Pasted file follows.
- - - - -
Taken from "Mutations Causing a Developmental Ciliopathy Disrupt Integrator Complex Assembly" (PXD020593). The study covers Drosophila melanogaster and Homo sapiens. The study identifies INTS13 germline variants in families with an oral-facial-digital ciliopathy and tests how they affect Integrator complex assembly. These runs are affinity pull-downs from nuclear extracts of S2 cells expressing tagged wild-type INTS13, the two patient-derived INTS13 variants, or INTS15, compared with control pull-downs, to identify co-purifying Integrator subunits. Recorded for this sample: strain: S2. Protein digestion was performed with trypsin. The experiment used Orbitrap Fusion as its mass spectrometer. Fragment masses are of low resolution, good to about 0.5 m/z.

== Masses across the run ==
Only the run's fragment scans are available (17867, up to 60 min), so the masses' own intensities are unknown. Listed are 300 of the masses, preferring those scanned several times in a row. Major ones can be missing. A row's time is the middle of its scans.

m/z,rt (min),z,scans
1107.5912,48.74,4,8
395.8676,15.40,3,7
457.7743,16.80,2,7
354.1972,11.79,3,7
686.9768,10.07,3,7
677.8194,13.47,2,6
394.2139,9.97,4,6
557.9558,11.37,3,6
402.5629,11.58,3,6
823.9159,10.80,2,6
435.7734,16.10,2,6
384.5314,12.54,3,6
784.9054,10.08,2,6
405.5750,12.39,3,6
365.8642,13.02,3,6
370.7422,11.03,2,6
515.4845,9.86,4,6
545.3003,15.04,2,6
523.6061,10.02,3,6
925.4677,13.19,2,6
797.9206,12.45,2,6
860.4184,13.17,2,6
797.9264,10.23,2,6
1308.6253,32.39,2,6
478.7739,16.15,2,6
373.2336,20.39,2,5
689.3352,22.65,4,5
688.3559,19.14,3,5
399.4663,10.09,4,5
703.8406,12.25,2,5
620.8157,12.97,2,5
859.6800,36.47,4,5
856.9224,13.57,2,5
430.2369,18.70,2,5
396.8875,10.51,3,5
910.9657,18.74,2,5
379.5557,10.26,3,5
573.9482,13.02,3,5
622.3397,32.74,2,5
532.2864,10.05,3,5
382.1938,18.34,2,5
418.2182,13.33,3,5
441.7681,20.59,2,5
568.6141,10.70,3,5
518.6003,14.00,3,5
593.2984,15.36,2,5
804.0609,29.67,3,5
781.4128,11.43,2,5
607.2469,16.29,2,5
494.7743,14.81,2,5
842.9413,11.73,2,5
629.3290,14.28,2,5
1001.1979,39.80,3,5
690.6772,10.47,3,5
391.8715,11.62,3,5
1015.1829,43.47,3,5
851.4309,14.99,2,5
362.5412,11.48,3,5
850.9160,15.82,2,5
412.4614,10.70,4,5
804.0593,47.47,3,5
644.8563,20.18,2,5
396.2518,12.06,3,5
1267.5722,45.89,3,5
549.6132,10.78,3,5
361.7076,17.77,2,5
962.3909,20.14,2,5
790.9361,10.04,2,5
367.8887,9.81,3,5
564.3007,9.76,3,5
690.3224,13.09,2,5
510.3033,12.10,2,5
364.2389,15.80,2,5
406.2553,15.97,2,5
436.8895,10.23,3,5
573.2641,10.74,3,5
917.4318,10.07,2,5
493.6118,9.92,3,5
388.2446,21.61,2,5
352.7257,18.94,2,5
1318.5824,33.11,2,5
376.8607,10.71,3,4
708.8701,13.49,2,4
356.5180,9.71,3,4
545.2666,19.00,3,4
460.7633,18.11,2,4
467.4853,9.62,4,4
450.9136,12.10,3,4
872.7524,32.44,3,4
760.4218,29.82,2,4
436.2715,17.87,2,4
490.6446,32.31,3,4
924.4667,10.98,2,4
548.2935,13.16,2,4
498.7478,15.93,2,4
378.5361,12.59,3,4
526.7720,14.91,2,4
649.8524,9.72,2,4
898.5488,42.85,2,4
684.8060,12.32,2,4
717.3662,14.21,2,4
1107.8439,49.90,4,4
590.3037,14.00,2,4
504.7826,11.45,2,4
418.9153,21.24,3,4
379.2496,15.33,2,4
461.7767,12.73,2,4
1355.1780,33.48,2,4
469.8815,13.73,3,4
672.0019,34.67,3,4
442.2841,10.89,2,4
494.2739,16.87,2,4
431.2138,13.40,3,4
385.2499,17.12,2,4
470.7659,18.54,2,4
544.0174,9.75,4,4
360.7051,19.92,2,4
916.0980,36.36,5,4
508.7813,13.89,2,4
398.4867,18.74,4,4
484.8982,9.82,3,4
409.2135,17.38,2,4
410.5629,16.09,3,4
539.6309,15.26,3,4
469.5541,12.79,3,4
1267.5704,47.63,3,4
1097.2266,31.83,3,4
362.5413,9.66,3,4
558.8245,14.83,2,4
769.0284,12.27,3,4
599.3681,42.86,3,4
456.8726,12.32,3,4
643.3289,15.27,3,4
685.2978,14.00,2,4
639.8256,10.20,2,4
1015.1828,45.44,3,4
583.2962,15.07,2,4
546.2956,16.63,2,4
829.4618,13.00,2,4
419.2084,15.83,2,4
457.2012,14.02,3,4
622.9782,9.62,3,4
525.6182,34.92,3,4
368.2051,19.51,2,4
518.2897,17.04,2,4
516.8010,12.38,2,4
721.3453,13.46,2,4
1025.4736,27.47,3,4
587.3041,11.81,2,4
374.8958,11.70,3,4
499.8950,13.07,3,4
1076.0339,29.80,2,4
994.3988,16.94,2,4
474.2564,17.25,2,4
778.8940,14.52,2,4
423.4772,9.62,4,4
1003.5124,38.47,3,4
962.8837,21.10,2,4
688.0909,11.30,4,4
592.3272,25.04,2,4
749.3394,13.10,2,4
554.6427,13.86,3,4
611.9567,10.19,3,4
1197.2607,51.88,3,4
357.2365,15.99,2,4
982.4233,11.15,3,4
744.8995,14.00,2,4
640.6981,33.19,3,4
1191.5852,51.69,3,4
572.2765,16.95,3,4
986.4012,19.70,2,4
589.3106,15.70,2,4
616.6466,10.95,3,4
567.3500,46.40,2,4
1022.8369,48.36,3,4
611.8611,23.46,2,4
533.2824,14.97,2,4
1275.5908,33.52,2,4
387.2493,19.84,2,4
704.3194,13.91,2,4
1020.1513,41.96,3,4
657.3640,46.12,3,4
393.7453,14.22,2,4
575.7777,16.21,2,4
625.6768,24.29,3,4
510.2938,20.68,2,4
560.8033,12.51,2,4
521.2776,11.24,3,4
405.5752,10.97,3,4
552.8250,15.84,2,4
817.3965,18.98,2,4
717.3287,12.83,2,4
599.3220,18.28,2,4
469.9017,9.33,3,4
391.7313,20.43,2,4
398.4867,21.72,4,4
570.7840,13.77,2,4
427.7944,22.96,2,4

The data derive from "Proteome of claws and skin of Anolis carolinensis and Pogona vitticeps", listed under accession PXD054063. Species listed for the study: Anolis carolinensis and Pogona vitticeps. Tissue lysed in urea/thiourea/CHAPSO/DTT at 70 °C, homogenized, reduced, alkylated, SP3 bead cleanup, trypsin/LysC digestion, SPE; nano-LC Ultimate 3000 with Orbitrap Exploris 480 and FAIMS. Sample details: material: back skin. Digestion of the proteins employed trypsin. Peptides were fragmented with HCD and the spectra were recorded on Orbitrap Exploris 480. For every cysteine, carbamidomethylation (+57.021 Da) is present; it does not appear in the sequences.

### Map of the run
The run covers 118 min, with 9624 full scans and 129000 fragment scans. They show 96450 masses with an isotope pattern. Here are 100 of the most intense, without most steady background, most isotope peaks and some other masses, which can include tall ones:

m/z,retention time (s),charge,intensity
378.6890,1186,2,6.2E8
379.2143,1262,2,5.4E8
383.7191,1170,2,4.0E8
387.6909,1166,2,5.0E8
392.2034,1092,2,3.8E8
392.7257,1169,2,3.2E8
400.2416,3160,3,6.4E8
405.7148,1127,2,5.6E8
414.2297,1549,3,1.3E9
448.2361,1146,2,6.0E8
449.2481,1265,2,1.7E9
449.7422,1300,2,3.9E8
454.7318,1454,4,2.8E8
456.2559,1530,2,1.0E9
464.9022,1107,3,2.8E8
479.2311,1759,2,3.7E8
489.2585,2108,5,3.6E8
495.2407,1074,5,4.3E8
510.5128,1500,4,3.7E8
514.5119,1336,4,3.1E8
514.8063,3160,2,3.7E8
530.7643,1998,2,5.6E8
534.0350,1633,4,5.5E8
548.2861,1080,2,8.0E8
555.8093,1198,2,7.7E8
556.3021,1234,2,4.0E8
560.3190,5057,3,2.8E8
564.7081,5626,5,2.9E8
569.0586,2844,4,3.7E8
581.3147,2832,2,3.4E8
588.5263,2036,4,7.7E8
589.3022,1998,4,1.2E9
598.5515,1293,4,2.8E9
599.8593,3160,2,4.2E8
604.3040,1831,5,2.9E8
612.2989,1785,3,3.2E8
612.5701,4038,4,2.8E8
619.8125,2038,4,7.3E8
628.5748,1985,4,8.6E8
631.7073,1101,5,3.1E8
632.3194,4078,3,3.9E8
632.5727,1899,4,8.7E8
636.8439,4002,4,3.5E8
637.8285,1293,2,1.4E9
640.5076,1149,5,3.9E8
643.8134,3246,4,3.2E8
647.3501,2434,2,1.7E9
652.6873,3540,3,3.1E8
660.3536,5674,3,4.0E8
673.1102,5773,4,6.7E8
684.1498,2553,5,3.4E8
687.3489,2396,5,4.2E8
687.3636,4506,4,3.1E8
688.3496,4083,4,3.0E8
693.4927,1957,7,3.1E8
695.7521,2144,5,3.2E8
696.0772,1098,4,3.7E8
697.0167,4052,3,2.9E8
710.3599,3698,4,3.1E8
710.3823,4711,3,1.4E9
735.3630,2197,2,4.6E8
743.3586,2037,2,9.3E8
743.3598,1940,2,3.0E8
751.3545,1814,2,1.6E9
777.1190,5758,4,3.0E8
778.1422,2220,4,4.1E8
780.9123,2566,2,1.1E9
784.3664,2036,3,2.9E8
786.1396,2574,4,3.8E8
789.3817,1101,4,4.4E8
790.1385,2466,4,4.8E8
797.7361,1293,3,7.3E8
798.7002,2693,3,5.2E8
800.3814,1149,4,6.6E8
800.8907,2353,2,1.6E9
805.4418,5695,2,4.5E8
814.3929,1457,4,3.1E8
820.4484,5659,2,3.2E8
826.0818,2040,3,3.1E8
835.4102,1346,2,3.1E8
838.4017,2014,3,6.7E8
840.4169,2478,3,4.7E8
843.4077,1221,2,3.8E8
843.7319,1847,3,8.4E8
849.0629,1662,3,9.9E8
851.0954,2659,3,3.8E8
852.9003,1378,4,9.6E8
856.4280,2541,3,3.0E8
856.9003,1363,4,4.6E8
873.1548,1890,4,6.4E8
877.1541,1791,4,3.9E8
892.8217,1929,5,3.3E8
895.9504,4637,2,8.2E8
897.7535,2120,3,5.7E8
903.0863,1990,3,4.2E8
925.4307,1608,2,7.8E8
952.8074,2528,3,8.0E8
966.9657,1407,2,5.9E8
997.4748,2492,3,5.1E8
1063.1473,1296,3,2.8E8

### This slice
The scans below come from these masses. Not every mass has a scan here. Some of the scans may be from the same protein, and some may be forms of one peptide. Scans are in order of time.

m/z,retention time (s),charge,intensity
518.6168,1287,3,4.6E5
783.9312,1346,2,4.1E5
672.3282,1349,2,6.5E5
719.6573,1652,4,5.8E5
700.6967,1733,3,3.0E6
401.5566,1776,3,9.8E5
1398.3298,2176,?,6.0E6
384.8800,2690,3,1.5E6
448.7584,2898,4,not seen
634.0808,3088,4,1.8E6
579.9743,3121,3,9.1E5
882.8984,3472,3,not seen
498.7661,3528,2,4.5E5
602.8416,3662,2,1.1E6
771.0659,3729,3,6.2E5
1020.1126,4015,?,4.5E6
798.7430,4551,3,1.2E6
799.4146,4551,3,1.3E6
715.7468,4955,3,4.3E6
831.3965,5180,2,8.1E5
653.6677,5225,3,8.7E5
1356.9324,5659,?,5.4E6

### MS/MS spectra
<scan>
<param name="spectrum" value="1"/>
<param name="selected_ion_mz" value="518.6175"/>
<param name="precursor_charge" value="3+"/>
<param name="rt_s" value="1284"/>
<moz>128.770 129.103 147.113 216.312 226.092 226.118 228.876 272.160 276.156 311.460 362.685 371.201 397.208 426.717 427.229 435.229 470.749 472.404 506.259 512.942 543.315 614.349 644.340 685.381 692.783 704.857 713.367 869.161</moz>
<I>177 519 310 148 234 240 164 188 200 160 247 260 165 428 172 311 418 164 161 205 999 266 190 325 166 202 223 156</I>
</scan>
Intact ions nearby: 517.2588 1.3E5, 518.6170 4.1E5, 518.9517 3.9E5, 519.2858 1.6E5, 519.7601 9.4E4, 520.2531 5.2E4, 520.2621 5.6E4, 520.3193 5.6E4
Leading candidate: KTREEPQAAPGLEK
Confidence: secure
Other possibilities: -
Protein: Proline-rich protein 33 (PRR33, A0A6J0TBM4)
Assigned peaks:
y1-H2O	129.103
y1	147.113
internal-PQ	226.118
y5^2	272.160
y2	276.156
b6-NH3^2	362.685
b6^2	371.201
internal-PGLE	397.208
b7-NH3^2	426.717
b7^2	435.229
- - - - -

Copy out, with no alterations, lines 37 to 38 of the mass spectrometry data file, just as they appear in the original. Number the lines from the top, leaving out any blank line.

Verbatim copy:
856.9224,13.57,2,5
430.2369,18.70,2,5